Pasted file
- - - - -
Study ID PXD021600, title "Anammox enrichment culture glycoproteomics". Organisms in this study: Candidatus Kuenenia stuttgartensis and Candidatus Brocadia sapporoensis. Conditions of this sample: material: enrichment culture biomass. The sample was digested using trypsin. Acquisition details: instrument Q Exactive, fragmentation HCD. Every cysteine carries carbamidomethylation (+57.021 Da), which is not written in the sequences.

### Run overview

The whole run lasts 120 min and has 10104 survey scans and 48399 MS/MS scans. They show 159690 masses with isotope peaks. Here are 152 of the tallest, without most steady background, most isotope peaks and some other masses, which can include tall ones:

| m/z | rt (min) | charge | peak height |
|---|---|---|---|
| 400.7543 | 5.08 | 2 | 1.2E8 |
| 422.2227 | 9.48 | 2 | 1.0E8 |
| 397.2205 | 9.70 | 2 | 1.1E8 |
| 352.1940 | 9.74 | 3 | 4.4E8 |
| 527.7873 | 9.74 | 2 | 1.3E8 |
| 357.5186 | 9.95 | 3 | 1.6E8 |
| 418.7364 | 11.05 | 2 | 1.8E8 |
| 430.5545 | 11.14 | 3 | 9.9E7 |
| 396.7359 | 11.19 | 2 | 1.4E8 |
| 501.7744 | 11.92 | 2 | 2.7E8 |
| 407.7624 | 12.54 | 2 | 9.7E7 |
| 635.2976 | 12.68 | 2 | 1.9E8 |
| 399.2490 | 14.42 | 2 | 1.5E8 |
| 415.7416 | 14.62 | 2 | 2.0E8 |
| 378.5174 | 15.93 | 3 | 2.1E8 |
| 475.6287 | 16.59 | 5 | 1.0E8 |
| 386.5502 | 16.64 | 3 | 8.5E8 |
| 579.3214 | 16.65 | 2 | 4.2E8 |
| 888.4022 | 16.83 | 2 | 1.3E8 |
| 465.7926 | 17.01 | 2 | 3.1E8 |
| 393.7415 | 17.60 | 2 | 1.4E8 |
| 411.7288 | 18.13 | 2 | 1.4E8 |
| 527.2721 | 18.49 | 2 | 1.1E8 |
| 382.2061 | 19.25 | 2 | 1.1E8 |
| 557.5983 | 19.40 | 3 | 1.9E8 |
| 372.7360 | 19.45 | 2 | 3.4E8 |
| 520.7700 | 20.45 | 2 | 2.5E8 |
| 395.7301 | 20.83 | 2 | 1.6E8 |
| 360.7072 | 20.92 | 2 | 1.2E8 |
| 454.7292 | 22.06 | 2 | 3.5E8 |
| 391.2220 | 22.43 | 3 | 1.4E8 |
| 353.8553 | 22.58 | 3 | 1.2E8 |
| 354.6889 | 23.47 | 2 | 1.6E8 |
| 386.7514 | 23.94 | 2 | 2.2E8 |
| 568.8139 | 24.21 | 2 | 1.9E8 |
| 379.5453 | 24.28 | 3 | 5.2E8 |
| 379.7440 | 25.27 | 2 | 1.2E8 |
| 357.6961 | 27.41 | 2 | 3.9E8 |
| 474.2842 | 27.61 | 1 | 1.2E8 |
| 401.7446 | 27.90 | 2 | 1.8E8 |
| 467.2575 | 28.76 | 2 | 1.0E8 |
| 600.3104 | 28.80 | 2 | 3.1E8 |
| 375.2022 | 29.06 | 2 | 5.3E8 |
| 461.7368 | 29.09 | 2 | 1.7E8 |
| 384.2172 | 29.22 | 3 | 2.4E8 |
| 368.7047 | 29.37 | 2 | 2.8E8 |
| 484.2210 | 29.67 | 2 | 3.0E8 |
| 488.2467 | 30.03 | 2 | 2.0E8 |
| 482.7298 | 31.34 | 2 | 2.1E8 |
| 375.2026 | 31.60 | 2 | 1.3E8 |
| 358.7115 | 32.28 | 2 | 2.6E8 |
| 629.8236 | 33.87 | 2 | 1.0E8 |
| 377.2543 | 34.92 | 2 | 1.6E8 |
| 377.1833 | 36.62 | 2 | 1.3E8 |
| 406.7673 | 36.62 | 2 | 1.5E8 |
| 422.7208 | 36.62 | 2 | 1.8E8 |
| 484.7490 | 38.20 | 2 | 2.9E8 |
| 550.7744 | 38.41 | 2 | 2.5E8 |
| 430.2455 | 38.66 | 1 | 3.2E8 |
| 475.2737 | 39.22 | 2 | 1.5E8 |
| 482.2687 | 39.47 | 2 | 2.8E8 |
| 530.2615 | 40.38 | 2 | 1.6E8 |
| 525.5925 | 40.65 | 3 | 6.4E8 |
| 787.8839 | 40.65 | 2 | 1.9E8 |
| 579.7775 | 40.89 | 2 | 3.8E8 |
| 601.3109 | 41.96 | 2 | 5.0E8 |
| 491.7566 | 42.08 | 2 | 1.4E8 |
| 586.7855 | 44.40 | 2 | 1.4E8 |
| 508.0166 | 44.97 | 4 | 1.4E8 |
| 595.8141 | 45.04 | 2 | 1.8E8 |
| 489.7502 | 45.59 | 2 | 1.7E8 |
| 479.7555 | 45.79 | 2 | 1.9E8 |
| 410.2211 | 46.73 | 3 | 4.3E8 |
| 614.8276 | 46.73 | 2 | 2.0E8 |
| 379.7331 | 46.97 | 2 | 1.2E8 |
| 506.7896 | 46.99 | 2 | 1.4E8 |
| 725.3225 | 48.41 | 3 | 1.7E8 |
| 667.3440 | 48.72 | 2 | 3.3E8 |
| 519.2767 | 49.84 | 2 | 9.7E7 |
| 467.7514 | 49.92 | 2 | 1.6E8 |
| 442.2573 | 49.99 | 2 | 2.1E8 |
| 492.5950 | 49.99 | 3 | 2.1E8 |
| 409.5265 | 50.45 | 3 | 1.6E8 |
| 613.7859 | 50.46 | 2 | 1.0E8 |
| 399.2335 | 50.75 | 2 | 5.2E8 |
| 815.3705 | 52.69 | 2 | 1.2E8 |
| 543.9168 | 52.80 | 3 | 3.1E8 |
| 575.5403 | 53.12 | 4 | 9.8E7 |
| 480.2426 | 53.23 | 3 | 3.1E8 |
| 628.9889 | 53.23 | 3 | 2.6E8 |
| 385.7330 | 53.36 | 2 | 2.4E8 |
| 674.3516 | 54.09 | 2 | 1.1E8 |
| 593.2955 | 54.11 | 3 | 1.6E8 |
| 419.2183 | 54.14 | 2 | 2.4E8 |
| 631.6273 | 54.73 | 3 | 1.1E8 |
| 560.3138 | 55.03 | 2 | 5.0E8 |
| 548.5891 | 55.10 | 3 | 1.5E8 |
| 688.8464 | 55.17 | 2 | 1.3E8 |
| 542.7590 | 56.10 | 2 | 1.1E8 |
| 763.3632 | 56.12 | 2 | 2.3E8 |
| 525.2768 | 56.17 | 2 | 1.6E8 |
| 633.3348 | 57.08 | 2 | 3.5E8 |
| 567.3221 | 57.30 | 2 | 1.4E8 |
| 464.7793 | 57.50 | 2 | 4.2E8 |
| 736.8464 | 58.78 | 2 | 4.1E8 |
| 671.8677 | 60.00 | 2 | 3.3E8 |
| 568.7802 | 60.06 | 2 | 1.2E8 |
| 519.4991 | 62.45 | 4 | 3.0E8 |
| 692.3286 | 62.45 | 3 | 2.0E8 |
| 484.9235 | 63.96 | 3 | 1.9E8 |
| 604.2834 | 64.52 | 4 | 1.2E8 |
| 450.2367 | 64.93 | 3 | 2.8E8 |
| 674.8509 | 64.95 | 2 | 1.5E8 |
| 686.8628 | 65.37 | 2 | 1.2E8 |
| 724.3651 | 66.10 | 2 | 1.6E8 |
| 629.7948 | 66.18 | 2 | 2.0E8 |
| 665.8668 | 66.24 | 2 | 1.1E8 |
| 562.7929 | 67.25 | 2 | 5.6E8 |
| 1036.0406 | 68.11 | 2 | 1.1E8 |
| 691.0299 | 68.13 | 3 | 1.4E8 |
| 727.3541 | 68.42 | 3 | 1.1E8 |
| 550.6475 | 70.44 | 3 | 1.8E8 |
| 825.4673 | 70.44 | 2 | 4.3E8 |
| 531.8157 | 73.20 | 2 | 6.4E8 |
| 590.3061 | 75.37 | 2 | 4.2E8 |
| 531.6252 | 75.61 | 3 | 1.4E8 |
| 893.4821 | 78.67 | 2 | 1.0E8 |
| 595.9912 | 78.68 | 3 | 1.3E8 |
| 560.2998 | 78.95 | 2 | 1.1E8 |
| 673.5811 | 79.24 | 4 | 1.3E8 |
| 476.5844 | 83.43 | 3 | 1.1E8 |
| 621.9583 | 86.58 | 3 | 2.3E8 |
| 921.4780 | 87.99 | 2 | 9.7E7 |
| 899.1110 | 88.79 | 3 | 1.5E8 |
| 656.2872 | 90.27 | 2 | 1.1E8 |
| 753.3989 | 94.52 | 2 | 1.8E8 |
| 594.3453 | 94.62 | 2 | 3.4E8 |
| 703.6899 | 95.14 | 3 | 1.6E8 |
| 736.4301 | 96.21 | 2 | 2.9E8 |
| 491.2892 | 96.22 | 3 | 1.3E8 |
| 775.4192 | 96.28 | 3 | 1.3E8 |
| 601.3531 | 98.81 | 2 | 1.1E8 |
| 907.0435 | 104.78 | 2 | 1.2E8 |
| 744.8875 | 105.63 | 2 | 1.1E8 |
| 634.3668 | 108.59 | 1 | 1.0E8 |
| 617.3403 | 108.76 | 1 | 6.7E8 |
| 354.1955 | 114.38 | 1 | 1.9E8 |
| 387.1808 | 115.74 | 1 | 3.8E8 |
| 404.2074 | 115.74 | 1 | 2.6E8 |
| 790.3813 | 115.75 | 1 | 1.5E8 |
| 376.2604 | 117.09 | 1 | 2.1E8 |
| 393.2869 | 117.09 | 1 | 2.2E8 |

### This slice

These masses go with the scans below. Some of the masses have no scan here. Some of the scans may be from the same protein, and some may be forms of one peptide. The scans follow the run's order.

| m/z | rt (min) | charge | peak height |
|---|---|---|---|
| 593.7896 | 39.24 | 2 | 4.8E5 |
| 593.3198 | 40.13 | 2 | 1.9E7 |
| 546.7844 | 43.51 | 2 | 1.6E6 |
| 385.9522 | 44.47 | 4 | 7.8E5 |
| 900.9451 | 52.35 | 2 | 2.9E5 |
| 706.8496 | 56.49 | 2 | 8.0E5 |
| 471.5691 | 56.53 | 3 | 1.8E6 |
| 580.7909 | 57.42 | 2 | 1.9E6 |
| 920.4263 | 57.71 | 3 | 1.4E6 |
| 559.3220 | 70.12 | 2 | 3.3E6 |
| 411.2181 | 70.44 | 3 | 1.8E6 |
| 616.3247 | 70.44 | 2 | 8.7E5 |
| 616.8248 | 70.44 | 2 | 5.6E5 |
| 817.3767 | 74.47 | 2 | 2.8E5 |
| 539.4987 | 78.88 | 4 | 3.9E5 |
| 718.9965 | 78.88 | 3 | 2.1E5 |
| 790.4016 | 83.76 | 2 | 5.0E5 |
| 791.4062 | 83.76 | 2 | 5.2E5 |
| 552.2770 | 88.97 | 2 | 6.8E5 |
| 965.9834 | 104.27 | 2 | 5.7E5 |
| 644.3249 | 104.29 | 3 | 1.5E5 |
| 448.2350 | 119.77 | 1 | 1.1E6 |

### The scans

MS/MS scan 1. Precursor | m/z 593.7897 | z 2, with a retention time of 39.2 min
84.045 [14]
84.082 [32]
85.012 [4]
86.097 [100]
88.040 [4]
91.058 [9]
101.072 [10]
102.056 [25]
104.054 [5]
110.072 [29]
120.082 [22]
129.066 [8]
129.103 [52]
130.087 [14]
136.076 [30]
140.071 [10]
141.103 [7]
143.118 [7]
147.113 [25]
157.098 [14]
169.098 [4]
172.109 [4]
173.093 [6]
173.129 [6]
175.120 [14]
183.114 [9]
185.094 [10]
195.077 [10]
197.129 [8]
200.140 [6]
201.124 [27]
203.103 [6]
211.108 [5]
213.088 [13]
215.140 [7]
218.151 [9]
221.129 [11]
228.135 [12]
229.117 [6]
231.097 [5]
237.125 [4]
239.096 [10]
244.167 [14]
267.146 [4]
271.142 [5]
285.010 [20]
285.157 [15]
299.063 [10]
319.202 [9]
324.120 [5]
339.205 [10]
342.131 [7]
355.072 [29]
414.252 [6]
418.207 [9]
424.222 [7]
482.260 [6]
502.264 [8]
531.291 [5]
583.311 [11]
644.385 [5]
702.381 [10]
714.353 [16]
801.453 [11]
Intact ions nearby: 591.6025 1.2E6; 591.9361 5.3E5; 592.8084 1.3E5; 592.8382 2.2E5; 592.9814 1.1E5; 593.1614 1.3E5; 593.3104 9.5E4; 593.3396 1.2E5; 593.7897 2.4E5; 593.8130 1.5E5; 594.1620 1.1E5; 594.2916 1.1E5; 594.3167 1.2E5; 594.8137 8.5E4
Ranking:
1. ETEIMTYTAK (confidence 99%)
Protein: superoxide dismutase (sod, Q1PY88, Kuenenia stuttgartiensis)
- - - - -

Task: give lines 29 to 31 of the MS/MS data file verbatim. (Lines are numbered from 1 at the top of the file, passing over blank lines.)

| 382.2061 | 19.25 | 2 | 1.1E8 |
| 557.5983 | 19.40 | 3 | 1.9E8 |
| 372.7360 | 19.45 | 2 | 3.4E8 |